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The Weekly Blague

The Passion of the Spanish

Aida Vílchez and Martín León Soto rehearse "If I Fell," by the Beatles, for their Nowhere Band show at La Tregua in Sevilla, Spain.


The Nowhere Man event I did in Sevilla,* in January, was the second reading and Q&A I've done in Spain. The first was in 2018, in Madrid. And what I witnessed both times was a passion for the Beatles that's different from anything I've seen in the United States in the last 50 years. There's an innocence and purity to it that I can't quite explain. You can feel it in Aida Vílchez and Martín León Soto's rehearsal of the Beatles' "If I Fell." And you can hear it in the crowd's response when they performed the song at La Tregua. ("If I Fell" begins at 01:30:50 in the video below.)



I originally thought this innocense and purity had to do with Francisco Franco, the (still dead) fascist generalissimo who led Spain from 1938 to 1973. He repressed foreign rock music though allowed the Beatles to perform there twice to show the world that Spain was a "normal" country. But once Franco was out of power and Spain became a democracy, British and American rock exploded there. So I was under the impression that the Spanish were making up for lost time with their passionate embrace of the Beatles. But that's not what happened with the people who invited me to Spain. Franco was their parents' generation. I now think it's more a case that they were born too late and they're trying to re-create and recapture the energy of this fantastic thing they missed. They do it by playing Beatles music live and listening to stories about them, especially from people who had a connection to it. Which is true in the US, too, but it's so much more commercialized here, which diminishes that feeling of purity and innocense.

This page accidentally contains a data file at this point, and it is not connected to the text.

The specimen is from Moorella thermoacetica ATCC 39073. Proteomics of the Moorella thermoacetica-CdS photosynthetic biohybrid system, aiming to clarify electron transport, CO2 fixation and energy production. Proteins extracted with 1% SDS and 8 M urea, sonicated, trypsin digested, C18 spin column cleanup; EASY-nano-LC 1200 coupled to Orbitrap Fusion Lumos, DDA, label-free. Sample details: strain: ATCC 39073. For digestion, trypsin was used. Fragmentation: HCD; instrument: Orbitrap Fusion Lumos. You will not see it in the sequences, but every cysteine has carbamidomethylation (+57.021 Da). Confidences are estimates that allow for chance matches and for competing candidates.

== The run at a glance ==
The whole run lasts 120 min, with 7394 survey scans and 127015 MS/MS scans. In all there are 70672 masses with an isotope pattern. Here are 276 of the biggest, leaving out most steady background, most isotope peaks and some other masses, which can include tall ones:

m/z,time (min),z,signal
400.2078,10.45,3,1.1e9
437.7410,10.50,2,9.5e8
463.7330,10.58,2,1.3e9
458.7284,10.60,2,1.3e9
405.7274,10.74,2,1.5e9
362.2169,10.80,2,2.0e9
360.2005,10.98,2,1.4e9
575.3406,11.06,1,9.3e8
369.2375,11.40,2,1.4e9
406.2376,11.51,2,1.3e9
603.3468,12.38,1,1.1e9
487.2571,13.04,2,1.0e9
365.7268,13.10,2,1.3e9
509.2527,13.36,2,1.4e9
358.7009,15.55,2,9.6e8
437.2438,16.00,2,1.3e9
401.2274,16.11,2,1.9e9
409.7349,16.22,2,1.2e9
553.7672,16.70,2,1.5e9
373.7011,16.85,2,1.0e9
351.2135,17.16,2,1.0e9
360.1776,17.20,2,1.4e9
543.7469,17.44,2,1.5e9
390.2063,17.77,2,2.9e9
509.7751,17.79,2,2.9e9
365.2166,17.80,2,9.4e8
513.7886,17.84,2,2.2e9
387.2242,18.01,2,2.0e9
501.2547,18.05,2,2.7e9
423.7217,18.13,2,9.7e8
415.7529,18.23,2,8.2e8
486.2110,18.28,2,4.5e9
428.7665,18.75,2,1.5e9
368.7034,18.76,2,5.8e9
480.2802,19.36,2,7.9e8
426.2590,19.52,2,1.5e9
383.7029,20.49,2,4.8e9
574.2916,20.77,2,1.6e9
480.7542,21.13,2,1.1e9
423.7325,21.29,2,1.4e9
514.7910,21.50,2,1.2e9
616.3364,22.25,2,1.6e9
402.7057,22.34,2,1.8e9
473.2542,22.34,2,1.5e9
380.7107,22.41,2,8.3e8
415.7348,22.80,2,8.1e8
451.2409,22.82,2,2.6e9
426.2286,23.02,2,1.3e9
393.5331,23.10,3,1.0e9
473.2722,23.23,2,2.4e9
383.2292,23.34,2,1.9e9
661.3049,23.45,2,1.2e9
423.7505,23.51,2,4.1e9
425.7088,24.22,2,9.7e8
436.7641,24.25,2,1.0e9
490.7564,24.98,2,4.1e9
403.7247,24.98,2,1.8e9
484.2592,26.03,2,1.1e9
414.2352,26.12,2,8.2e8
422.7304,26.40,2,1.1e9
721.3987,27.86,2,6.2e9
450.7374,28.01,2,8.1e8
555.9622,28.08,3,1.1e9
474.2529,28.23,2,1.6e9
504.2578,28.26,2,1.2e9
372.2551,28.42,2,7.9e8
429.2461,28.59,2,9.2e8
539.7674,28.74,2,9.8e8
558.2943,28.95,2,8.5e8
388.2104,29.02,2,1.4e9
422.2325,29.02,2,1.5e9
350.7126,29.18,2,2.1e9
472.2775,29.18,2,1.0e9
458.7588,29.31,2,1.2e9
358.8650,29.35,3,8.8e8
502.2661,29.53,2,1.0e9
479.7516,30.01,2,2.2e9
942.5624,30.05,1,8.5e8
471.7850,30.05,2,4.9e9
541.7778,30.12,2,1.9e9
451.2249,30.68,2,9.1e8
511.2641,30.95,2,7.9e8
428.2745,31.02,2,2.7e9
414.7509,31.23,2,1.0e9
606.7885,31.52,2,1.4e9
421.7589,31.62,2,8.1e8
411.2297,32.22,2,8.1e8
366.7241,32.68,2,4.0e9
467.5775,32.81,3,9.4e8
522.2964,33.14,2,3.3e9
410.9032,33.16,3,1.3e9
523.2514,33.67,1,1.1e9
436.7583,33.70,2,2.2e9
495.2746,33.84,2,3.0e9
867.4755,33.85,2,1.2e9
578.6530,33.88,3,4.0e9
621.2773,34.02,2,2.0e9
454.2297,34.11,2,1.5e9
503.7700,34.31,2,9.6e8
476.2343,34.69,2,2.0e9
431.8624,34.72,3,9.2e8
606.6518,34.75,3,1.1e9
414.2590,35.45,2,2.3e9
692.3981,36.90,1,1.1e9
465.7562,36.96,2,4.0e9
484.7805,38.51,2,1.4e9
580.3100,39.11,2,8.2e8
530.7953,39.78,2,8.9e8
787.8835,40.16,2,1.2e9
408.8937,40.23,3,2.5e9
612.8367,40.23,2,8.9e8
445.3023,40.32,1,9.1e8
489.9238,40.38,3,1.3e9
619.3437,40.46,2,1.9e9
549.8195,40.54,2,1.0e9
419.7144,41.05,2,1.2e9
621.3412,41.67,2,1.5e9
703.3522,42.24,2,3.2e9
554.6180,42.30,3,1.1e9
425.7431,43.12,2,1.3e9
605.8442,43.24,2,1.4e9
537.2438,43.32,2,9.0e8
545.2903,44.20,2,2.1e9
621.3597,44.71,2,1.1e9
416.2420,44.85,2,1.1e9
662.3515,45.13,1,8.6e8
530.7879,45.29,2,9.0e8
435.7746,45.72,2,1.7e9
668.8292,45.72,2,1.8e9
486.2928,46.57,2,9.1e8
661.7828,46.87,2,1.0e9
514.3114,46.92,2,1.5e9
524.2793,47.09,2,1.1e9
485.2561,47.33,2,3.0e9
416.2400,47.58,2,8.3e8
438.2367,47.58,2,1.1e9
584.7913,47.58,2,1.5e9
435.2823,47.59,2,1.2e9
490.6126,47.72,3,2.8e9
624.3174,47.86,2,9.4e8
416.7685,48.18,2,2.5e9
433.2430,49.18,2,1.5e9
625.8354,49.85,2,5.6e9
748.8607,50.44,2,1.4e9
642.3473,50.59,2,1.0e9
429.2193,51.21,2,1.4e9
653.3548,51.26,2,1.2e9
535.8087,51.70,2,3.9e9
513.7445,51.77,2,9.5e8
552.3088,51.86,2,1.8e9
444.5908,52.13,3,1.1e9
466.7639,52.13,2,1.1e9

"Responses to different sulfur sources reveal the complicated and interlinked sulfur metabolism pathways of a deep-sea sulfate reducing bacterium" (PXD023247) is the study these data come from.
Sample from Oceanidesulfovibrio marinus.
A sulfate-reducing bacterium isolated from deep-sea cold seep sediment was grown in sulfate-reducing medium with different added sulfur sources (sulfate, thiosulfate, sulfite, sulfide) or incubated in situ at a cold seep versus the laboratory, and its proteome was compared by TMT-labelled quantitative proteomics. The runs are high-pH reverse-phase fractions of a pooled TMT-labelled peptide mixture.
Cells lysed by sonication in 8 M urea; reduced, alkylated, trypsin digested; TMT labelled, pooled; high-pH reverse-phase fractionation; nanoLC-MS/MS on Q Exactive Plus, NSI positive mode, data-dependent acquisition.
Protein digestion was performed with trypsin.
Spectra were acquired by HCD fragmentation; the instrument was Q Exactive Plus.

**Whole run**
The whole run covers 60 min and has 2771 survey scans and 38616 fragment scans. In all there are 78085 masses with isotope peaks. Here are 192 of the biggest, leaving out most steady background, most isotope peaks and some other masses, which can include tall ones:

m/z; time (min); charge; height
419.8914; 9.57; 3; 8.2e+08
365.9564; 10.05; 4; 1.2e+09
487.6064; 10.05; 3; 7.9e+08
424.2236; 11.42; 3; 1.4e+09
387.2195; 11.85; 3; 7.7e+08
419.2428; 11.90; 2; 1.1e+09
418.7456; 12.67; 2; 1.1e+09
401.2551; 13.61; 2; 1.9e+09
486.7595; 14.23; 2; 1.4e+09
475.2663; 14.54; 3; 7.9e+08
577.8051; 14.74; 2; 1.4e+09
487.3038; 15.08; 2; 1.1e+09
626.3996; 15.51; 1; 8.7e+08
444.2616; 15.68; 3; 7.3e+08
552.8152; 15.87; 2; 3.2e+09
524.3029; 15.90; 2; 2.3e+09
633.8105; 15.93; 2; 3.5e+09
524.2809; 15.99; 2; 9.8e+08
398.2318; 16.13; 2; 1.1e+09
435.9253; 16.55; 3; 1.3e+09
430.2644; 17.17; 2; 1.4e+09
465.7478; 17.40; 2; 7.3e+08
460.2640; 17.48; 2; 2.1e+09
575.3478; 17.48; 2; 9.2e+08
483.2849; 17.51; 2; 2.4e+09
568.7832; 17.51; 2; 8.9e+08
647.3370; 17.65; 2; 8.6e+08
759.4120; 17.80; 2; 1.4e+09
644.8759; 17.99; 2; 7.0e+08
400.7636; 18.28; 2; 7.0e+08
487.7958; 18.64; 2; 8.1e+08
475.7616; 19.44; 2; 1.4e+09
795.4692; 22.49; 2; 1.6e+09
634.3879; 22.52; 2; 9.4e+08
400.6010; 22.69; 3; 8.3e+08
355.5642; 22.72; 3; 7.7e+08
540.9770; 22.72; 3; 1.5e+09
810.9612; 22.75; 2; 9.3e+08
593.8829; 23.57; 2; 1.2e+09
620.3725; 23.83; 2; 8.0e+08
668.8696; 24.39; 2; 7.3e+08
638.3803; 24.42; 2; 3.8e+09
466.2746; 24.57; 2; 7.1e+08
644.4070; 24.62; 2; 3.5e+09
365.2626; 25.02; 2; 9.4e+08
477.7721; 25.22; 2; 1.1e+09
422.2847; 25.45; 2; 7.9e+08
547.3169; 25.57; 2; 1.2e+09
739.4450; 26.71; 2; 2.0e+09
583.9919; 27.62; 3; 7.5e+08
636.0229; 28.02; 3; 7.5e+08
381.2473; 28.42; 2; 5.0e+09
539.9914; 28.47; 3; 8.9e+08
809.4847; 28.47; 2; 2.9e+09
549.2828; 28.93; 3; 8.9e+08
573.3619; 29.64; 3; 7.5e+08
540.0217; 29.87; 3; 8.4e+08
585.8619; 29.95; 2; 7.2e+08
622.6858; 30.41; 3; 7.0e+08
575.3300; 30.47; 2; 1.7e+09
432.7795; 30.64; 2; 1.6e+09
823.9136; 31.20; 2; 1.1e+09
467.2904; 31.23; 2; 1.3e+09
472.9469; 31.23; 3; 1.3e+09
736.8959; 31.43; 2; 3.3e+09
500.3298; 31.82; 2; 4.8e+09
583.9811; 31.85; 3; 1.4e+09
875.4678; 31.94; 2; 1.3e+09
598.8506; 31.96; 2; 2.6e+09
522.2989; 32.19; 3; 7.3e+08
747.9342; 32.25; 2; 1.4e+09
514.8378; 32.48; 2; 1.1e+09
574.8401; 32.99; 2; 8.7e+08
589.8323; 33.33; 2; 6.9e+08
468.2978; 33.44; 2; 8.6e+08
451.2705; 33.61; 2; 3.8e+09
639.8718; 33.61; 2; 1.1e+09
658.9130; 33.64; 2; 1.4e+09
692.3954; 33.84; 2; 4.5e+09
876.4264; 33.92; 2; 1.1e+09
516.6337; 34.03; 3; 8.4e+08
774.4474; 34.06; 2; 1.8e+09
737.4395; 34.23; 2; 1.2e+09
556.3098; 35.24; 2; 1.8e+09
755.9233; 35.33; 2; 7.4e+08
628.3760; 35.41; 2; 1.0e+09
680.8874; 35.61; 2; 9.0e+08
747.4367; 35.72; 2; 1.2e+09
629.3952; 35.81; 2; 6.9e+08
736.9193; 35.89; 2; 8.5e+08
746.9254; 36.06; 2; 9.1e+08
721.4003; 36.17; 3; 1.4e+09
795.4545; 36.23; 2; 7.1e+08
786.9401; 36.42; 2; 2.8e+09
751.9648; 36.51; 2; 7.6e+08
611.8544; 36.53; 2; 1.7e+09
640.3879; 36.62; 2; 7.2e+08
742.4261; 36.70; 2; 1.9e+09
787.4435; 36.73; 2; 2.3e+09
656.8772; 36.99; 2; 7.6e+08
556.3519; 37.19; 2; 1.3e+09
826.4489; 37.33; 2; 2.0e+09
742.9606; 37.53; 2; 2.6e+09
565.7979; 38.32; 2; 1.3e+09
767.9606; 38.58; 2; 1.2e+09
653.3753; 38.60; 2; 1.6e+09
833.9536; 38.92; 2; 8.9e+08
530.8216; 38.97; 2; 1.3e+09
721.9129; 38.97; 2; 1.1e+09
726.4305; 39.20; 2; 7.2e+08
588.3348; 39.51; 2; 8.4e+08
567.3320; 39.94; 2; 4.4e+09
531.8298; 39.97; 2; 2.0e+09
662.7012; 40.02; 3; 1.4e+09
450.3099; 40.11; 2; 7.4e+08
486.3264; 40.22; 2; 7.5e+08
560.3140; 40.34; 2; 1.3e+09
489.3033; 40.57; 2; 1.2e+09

The Spanish passion for the Beatles reminds me of the way I felt about the Brooklyn Dodgers, who left town when I was four. I was just old enough to understand who they were and what I'd missed. But there was no way to re-create the magic of 1955, the only time Brooklyn won the World Series.


*Forgive me for saying Sevilla rather than Seville. But Seville no longer sounds right to my ear. Two weeks with Aida and Martín and I feel like a Sevillano.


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